Cited by Lee Sonogan
Patterns of nonverbal and verbal behavior of interlocutors become more similar as communication progresses. Rhythm entrainment promotes prosocial behavior and signals social bonding and cooperation. Yet, it is unknown if the convergence of rhythm in human speech is perceived and is used to make pragmatic inferences regarding the cooperative urge of the interactors. We conducted two experiments to answer this question. For analytical purposes, we separate pulse (recurring acoustic events) and meter (hierarchical structuring of pulses based on their relative salience). We asked the listeners to make judgments on the hostile or collaborative attitude of interacting agents who exhibit different or similar pulse (Experiment 1) or meter (Experiment 2). The results suggest that rhythm convergence can be a marker of social cooperation at the level of pulse, but not at the level of meter. The mapping of rhythmic convergence onto social affiliation or opposition is important at the early stages of language acquisition. The evolutionary origin of this faculty is possibly the need to transmit and perceive coalition information in social groups of human ancestors. We suggest that this faculty could promote the emergence of the speech faculty in humans.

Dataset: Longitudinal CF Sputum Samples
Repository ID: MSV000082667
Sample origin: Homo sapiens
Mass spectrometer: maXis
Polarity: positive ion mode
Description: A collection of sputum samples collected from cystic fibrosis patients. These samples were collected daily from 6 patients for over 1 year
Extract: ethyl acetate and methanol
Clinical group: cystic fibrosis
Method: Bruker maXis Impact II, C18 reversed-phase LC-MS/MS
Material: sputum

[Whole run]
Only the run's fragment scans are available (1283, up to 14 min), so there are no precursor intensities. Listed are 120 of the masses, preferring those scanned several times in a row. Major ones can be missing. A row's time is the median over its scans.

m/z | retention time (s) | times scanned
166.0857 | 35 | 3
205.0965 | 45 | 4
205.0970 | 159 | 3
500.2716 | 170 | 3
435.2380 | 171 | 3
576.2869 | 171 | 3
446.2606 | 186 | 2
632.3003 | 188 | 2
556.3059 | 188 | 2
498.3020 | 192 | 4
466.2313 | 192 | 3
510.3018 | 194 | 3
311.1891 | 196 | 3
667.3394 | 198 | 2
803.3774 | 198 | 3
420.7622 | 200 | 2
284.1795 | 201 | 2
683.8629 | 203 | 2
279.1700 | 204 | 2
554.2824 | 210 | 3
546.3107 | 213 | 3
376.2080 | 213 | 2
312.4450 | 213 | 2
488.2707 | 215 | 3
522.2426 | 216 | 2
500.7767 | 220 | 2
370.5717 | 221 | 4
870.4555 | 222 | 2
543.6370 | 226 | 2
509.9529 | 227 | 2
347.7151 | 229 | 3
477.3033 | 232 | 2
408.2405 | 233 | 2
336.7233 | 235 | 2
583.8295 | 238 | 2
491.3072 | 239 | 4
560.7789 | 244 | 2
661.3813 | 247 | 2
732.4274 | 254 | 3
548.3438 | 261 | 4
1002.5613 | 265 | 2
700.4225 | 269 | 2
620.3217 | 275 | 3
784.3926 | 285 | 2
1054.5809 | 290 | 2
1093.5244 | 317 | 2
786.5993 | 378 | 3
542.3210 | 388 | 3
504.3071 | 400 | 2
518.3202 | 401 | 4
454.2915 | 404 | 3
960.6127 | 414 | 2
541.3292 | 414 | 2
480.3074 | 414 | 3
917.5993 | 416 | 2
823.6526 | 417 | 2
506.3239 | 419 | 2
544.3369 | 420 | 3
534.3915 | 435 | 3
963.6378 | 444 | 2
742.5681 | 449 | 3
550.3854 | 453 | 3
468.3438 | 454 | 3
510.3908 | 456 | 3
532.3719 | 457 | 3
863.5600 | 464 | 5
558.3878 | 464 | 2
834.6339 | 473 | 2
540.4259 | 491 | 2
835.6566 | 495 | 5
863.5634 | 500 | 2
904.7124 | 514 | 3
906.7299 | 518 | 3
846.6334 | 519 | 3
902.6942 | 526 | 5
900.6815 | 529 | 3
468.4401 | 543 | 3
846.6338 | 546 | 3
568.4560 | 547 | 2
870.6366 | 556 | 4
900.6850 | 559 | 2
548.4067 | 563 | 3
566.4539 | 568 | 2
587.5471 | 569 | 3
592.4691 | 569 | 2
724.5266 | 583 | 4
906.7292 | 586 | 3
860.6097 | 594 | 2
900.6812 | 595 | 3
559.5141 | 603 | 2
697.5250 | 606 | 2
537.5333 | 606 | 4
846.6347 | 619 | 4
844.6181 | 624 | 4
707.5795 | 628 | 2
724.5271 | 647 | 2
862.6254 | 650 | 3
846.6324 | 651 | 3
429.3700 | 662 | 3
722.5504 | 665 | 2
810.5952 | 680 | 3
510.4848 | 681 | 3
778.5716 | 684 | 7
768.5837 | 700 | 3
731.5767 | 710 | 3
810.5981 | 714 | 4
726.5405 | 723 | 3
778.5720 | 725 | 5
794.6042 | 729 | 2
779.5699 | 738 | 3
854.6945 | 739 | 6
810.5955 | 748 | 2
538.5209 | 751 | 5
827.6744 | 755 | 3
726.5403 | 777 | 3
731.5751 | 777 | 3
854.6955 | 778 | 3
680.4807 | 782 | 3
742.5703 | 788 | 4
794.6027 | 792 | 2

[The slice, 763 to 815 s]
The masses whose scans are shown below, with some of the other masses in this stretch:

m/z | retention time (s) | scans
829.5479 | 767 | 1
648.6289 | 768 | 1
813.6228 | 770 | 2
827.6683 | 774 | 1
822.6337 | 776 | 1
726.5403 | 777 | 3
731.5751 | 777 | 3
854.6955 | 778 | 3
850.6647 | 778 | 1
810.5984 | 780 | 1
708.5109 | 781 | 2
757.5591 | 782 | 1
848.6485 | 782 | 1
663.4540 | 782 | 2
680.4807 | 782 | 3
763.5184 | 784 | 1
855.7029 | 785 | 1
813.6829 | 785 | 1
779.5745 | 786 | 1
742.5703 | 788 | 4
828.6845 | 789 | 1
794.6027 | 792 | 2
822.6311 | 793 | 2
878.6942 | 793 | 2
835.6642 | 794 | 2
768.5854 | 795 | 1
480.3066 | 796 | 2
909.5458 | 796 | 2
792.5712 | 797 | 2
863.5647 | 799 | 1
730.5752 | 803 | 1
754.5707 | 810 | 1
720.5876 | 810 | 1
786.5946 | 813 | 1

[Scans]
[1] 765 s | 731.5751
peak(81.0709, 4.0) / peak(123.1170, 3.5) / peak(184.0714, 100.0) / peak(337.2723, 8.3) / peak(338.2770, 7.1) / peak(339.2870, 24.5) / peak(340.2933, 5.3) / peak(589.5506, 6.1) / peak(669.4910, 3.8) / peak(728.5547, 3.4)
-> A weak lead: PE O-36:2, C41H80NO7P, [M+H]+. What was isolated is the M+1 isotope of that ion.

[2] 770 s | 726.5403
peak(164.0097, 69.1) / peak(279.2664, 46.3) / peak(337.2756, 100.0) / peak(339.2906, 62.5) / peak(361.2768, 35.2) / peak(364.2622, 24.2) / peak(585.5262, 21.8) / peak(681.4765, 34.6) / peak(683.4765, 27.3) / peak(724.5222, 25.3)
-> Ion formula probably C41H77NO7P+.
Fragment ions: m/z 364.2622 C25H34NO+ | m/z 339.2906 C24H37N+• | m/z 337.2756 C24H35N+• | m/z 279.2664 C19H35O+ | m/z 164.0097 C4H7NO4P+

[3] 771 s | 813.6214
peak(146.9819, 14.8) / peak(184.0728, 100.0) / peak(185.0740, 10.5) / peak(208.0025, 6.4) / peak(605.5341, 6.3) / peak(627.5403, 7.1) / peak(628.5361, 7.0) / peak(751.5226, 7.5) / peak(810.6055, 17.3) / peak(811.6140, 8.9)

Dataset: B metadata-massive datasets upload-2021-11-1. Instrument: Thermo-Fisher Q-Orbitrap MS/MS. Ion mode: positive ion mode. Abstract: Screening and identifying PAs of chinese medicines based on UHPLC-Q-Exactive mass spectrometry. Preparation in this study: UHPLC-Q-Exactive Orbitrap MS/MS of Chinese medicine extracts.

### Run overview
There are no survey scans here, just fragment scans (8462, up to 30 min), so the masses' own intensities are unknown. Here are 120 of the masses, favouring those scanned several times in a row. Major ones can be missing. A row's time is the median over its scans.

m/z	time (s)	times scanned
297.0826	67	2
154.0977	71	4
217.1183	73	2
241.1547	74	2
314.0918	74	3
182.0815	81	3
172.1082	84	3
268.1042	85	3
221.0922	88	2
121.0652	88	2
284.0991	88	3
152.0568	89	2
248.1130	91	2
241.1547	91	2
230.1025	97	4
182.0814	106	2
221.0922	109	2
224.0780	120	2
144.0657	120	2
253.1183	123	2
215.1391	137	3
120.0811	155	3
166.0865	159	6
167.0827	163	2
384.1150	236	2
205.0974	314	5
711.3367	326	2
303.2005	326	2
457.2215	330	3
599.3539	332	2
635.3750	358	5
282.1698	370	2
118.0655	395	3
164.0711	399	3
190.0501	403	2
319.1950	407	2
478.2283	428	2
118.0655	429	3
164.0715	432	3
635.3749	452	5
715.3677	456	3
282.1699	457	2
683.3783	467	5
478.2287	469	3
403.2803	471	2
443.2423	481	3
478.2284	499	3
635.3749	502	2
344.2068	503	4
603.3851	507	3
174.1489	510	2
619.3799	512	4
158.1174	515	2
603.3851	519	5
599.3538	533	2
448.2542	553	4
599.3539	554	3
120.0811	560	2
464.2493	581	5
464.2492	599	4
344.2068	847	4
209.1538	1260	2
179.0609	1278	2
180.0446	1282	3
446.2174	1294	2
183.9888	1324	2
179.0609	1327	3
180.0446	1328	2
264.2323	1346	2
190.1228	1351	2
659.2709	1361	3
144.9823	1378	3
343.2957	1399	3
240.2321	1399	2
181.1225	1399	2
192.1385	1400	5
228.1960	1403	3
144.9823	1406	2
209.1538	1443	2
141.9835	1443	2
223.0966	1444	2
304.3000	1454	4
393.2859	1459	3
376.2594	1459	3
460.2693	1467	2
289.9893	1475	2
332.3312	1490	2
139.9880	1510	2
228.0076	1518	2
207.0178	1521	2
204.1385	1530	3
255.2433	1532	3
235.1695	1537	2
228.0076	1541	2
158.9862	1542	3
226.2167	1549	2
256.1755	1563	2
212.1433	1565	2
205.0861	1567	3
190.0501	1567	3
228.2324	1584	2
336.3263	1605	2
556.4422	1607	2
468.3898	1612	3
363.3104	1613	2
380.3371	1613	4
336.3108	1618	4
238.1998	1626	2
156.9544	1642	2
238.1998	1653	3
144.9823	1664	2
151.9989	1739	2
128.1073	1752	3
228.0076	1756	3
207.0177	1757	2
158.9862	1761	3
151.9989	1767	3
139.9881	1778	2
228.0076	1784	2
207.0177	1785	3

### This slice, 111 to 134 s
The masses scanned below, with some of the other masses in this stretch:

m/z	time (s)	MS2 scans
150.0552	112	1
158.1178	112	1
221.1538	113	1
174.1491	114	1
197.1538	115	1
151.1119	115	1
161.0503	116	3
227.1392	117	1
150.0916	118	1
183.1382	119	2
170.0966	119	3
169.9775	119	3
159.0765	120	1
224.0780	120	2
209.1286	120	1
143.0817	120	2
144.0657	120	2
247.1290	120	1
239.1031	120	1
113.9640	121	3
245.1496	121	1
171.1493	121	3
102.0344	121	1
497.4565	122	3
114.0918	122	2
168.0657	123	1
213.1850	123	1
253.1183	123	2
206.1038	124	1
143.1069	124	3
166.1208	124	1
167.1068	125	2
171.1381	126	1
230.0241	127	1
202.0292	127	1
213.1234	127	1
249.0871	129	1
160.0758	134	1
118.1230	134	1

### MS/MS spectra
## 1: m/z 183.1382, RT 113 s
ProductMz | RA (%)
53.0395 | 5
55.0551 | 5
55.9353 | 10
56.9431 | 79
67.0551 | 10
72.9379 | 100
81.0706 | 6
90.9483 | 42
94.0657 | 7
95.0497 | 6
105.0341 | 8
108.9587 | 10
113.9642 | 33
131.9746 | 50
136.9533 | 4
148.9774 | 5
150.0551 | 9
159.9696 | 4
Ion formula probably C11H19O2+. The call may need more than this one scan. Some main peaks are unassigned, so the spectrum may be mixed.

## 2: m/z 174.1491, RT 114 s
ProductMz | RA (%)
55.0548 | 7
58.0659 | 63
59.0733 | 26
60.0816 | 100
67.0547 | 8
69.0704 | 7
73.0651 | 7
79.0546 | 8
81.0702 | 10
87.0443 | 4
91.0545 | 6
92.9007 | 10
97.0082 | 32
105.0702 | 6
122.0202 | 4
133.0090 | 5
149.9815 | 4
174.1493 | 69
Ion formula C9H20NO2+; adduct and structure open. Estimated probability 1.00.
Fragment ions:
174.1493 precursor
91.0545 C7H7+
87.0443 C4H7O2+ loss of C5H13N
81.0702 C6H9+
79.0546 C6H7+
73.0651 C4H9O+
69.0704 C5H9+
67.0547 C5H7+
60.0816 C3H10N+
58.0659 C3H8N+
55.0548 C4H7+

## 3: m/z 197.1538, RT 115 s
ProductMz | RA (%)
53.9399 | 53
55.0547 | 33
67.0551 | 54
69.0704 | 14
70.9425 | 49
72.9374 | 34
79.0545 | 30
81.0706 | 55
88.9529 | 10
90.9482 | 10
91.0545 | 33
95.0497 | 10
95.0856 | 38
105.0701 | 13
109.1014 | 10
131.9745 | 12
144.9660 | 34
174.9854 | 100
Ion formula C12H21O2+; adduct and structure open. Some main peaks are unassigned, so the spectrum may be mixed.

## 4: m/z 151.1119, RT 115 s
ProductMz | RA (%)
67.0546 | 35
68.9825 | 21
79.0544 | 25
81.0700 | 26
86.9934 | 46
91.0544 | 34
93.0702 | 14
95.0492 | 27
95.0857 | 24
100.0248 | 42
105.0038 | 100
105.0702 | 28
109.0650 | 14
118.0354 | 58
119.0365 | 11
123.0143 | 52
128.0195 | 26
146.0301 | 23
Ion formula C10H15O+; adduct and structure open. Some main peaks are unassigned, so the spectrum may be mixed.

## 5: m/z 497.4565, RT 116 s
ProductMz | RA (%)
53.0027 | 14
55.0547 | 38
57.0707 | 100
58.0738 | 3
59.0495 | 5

Publications: Evolutionary Psychology (Peer-Reviewed Journal)
Pub Date: Sep 30th, 2019 Doi: https://doi.org/10.1177/1474704919879335
https://journals.sagepub.com/doi/full/10.1177/1474704919879335 (Plenty more sections and references in this research article)